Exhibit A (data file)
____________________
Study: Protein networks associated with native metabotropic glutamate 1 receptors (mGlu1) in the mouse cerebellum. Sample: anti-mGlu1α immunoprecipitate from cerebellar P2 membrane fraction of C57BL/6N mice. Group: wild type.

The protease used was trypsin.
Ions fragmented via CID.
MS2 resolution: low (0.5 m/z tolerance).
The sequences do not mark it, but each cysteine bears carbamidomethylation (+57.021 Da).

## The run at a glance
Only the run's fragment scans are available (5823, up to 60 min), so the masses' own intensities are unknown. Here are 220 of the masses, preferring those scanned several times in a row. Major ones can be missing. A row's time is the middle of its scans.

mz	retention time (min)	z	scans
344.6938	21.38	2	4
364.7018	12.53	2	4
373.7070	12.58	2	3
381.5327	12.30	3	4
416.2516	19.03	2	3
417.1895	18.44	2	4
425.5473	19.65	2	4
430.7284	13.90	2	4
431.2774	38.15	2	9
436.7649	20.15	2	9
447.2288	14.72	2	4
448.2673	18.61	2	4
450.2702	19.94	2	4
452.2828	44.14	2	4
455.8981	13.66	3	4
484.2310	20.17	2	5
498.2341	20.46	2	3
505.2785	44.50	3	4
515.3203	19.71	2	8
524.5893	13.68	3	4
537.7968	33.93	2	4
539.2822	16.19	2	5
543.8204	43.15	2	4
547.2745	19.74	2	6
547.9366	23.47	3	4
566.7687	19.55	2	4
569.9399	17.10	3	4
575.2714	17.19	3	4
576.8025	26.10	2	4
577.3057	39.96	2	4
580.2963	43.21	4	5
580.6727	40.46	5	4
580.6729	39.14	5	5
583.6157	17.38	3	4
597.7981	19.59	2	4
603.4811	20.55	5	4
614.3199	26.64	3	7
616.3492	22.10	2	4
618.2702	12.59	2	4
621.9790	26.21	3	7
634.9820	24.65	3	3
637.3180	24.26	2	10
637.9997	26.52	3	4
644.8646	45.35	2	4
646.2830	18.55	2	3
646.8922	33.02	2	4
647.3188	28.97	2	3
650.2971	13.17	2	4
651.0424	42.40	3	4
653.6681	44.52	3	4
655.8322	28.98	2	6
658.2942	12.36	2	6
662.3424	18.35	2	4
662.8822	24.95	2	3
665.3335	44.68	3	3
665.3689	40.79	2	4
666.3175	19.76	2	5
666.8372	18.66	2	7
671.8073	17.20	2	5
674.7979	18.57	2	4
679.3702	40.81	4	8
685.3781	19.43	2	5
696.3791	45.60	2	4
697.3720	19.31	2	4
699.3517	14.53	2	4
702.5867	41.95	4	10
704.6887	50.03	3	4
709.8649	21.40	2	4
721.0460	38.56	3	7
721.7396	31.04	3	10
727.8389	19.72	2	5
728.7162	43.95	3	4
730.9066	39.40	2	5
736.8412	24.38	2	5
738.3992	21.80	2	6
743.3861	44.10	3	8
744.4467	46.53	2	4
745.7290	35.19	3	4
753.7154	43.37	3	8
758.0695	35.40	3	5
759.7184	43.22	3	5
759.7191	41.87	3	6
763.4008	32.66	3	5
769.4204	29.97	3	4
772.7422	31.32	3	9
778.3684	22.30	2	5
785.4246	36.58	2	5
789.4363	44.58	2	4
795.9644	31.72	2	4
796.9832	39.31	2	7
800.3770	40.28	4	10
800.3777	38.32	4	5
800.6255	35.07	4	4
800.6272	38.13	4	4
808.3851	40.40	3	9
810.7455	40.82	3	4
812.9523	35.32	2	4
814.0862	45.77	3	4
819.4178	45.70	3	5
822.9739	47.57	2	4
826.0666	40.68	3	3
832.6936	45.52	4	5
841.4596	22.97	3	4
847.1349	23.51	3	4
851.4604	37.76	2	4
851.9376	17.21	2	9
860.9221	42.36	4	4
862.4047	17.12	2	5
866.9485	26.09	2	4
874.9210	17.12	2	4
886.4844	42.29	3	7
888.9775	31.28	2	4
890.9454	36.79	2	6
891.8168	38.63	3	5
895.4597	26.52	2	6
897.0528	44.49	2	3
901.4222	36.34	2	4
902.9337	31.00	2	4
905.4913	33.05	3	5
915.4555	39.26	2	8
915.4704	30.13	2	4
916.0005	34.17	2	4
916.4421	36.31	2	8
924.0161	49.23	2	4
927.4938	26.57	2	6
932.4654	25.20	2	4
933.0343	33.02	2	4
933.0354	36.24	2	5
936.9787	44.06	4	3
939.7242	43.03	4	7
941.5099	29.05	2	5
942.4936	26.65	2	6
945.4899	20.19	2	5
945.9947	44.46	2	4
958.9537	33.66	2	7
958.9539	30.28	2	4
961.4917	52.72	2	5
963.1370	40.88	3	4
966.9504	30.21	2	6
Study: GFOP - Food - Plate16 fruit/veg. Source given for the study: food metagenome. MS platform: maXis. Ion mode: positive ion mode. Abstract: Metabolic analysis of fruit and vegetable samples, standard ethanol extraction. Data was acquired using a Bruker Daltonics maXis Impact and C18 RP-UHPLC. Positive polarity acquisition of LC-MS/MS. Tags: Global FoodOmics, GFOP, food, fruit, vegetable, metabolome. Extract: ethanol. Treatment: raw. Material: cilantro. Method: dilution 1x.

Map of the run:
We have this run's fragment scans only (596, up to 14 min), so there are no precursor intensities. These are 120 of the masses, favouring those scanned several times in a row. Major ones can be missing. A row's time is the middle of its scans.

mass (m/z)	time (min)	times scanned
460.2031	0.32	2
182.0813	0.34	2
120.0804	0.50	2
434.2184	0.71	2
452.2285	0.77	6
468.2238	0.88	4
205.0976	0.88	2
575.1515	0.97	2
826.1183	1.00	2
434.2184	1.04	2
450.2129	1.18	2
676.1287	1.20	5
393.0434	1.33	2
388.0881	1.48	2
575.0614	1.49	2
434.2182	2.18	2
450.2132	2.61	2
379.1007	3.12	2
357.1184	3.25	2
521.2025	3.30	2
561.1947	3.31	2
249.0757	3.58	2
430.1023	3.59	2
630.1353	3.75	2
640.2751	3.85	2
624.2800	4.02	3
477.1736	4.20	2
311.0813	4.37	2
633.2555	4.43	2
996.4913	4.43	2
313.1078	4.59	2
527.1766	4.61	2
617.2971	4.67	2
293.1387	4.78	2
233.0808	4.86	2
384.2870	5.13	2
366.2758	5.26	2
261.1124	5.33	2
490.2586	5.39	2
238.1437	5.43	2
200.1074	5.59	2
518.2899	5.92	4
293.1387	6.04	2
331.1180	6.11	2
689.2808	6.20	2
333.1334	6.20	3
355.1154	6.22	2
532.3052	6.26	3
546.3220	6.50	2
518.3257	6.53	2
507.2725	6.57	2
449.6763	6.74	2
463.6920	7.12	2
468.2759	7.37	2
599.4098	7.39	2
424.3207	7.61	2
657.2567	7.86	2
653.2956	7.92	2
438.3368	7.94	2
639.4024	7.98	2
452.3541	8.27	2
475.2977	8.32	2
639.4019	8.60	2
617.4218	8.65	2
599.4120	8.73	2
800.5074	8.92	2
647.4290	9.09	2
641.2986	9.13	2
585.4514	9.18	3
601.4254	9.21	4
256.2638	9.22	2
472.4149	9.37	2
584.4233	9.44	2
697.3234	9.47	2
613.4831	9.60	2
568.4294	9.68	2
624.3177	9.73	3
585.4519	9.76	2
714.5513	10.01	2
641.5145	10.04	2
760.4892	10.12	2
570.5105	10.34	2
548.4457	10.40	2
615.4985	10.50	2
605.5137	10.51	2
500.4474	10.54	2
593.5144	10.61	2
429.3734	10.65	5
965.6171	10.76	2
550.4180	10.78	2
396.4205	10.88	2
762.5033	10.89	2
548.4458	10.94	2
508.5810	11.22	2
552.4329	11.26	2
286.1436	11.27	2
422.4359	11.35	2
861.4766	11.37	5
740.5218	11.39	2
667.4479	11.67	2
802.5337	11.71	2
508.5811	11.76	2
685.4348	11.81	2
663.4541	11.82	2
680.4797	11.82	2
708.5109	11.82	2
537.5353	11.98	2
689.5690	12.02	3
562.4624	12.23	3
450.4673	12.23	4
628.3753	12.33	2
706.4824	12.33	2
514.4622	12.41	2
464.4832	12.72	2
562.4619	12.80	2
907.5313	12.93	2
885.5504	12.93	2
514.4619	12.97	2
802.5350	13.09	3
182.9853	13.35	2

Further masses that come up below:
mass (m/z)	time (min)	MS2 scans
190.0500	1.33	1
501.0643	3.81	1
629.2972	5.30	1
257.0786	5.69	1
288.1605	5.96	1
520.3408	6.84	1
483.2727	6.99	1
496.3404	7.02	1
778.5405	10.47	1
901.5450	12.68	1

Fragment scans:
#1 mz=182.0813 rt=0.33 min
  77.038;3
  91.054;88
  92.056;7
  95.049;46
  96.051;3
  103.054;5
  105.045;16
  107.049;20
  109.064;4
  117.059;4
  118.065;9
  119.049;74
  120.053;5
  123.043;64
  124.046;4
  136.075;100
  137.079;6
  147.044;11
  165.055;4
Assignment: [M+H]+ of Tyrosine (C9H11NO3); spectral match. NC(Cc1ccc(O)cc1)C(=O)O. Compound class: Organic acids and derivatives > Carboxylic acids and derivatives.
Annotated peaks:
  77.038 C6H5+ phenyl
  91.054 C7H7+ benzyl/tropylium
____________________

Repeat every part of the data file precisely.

Study: Protein networks associated with native metabotropic glutamate 1 receptors (mGlu1) in the mouse cerebellum. Sample: anti-mGlu1α immunoprecipitate from cerebellar P2 membrane fraction of C57BL/6N mice. Group: wild type.

The protease used was trypsin.
Ions fragmented via CID.
MS2 resolution: low (0.5 m/z tolerance).
The sequences do not mark it, but each cysteine bears carbamidomethylation (+57.021 Da).

## The run at a glance
Only the run's fragment scans are available (5823, up to 60 min), so the masses' own intensities are unknown. Here are 220 of the masses, preferring those scanned several times in a row. Major ones can be missing. A row's time is the middle of its scans.

mz	retention time (min)	z	scans
344.6938	21.38	2	4
364.7018	12.53	2	4
373.7070	12.58	2	3
381.5327	12.30	3	4
416.2516	19.03	2	3
417.1895	18.44	2	4
425.5473	19.65	2	4
430.7284	13.90	2	4
431.2774	38.15	2	9
436.7649	20.15	2	9
447.2288	14.72	2	4
448.2673	18.61	2	4
450.2702	19.94	2	4
452.2828	44.14	2	4
455.8981	13.66	3	4
484.2310	20.17	2	5
498.2341	20.46	2	3
505.2785	44.50	3	4
515.3203	19.71	2	8
524.5893	13.68	3	4
537.7968	33.93	2	4
539.2822	16.19	2	5
543.8204	43.15	2	4
547.2745	19.74	2	6
547.9366	23.47	3	4
566.7687	19.55	2	4
569.9399	17.10	3	4
575.2714	17.19	3	4
576.8025	26.10	2	4
577.3057	39.96	2	4
580.2963	43.21	4	5
580.6727	40.46	5	4
580.6729	39.14	5	5
583.6157	17.38	3	4
597.7981	19.59	2	4
603.4811	20.55	5	4
614.3199	26.64	3	7
616.3492	22.10	2	4
618.2702	12.59	2	4
621.9790	26.21	3	7
634.9820	24.65	3	3
637.3180	24.26	2	10
637.9997	26.52	3	4
644.8646	45.35	2	4
646.2830	18.55	2	3
646.8922	33.02	2	4
647.3188	28.97	2	3
650.2971	13.17	2	4
651.0424	42.40	3	4
653.6681	44.52	3	4
655.8322	28.98	2	6
658.2942	12.36	2	6
662.3424	18.35	2	4
662.8822	24.95	2	3
665.3335	44.68	3	3
665.3689	40.79	2	4
666.3175	19.76	2	5
666.8372	18.66	2	7
671.8073	17.20	2	5
674.7979	18.57	2	4
679.3702	40.81	4	8
685.3781	19.43	2	5
696.3791	45.60	2	4
697.3720	19.31	2	4
699.3517	14.53	2	4
702.5867	41.95	4	10
704.6887	50.03	3	4
709.8649	21.40	2	4
721.0460	38.56	3	7
721.7396	31.04	3	10
727.8389	19.72	2	5
728.7162	43.95	3	4
730.9066	39.40	2	5
736.8412	24.38	2	5
738.3992	21.80	2	6
743.3861	44.10	3	8
744.4467	46.53	2	4
745.7290	35.19	3	4
753.7154	43.37	3	8
758.0695	35.40	3	5
759.7184	43.22	3	5
759.7191	41.87	3	6
763.4008	32.66	3	5
769.4204	29.97	3	4
772.7422	31.32	3	9
778.3684	22.30	2	5
785.4246	36.58	2	5
789.4363	44.58	2	4
795.9644	31.72	2	4
796.9832	39.31	2	7
800.3770	40.28	4	10
800.3777	38.32	4	5
800.6255	35.07	4	4
800.6272	38.13	4	4
808.3851	40.40	3	9
810.7455	40.82	3	4
812.9523	35.32	2	4
814.0862	45.77	3	4
819.4178	45.70	3	5
822.9739	47.57	2	4
826.0666	40.68	3	3
832.6936	45.52	4	5
841.4596	22.97	3	4
847.1349	23.51	3	4
851.4604	37.76	2	4
851.9376	17.21	2	9
860.9221	42.36	4	4
862.4047	17.12	2	5
866.9485	26.09	2	4
874.9210	17.12	2	4
886.4844	42.29	3	7
888.9775	31.28	2	4
890.9454	36.79	2	6
891.8168	38.63	3	5
895.4597	26.52	2	6
897.0528	44.49	2	3
901.4222	36.34	2	4
902.9337	31.00	2	4
905.4913	33.05	3	5
915.4555	39.26	2	8
915.4704	30.13	2	4
916.0005	34.17	2	4
916.4421	36.31	2	8
924.0161	49.23	2	4
927.4938	26.57	2	6
932.4654	25.20	2	4
933.0343	33.02	2	4
933.0354	36.24	2	5
936.9787	44.06	4	3
939.7242	43.03	4	7
941.5099	29.05	2	5
942.4936	26.65	2	6
945.4899	20.19	2	5
945.9947	44.46	2	4
958.9537	33.66	2	7
958.9539	30.28	2	4
961.4917	52.72	2	5
963.1370	40.88	3	4
966.9504	30.21	2	6
Study: GFOP - Food - Plate16 fruit/veg. Source given for the study: food metagenome. MS platform: maXis. Ion mode: positive ion mode. Abstract: Metabolic analysis of fruit and vegetable samples, standard ethanol extraction. Data was acquired using a Bruker Daltonics maXis Impact and C18 RP-UHPLC. Positive polarity acquisition of LC-MS/MS. Tags: Global FoodOmics, GFOP, food, fruit, vegetable, metabolome. Extract: ethanol. Treatment: raw. Material: cilantro. Method: dilution 1x.

Map of the run:
We have this run's fragment scans only (596, up to 14 min), so there are no precursor intensities. These are 120 of the masses, favouring those scanned several times in a row. Major ones can be missing. A row's time is the middle of its scans.

mass (m/z)	time (min)	times scanned
460.2031	0.32	2
182.0813	0.34	2
120.0804	0.50	2
434.2184	0.71	2
452.2285	0.77	6
468.2238	0.88	4
205.0976	0.88	2
575.1515	0.97	2
826.1183	1.00	2
434.2184	1.04	2
450.2129	1.18	2
676.1287	1.20	5
393.0434	1.33	2
388.0881	1.48	2
575.0614	1.49	2
434.2182	2.18	2
450.2132	2.61	2
379.1007	3.12	2
357.1184	3.25	2
521.2025	3.30	2
561.1947	3.31	2
249.0757	3.58	2
430.1023	3.59	2
630.1353	3.75	2
640.2751	3.85	2
624.2800	4.02	3
477.1736	4.20	2
311.0813	4.37	2
633.2555	4.43	2
996.4913	4.43	2
313.1078	4.59	2
527.1766	4.61	2
617.2971	4.67	2
293.1387	4.78	2
233.0808	4.86	2
384.2870	5.13	2
366.2758	5.26	2
261.1124	5.33	2
490.2586	5.39	2
238.1437	5.43	2
200.1074	5.59	2
518.2899	5.92	4
293.1387	6.04	2
331.1180	6.11	2
689.2808	6.20	2
333.1334	6.20	3
355.1154	6.22	2
532.3052	6.26	3
546.3220	6.50	2
518.3257	6.53	2
507.2725	6.57	2
449.6763	6.74	2
463.6920	7.12	2
468.2759	7.37	2
599.4098	7.39	2
424.3207	7.61	2
657.2567	7.86	2
653.2956	7.92	2
438.3368	7.94	2
639.4024	7.98	2
452.3541	8.27	2
475.2977	8.32	2
639.4019	8.60	2
617.4218	8.65	2
599.4120	8.73	2
800.5074	8.92	2
647.4290	9.09	2
641.2986	9.13	2
585.4514	9.18	3
601.4254	9.21	4
256.2638	9.22	2
472.4149	9.37	2
584.4233	9.44	2
697.3234	9.47	2
613.4831	9.60	2
568.4294	9.68	2
624.3177	9.73	3
585.4519	9.76	2
714.5513	10.01	2
641.5145	10.04	2
760.4892	10.12	2
570.5105	10.34	2
548.4457	10.40	2
615.4985	10.50	2
605.5137	10.51	2
500.4474	10.54	2
593.5144	10.61	2
429.3734	10.65	5
965.6171	10.76	2
550.4180	10.78	2
396.4205	10.88	2
762.5033	10.89	2
548.4458	10.94	2
508.5810	11.22	2
552.4329	11.26	2
286.1436	11.27	2
422.4359	11.35	2
861.4766	11.37	5
740.5218	11.39	2
667.4479	11.67	2
802.5337	11.71	2
508.5811	11.76	2
685.4348	11.81	2
663.4541	11.82	2
680.4797	11.82	2
708.5109	11.82	2
537.5353	11.98	2
689.5690	12.02	3
562.4624	12.23	3
450.4673	12.23	4
628.3753	12.33	2
706.4824	12.33	2
514.4622	12.41	2
464.4832	12.72	2
562.4619	12.80	2
907.5313	12.93	2
885.5504	12.93	2
514.4619	12.97	2
802.5350	13.09	3
182.9853	13.35	2

Further masses that come up below:
mass (m/z)	time (min)	MS2 scans
190.0500	1.33	1
501.0643	3.81	1
629.2972	5.30	1
257.0786	5.69	1
288.1605	5.96	1
520.3408	6.84	1
483.2727	6.99	1
496.3404	7.02	1
778.5405	10.47	1
901.5450	12.68	1

Fragment scans:
#1 mz=182.0813 rt=0.33 min
  77.038;3
  91.054;88
  92.056;7
  95.049;46
  96.051;3
  103.054;5
  105.045;16
  107.049;20
  109.064;4
  117.059;4
  118.065;9
  119.049;74
  120.053;5
  123.043;64
  124.046;4
  136.075;100
  137.079;6
  147.044;11
  165.055;4
Assignment: [M+H]+ of Tyrosine (C9H11NO3); spectral match. NC(Cc1ccc(O)cc1)C(=O)O. Compound class: Organic acids and derivatives > Carboxylic acids and derivatives.
Annotated peaks:
  77.038 C6H5+ phenyl
  91.054 C7H7+ benzyl/tropylium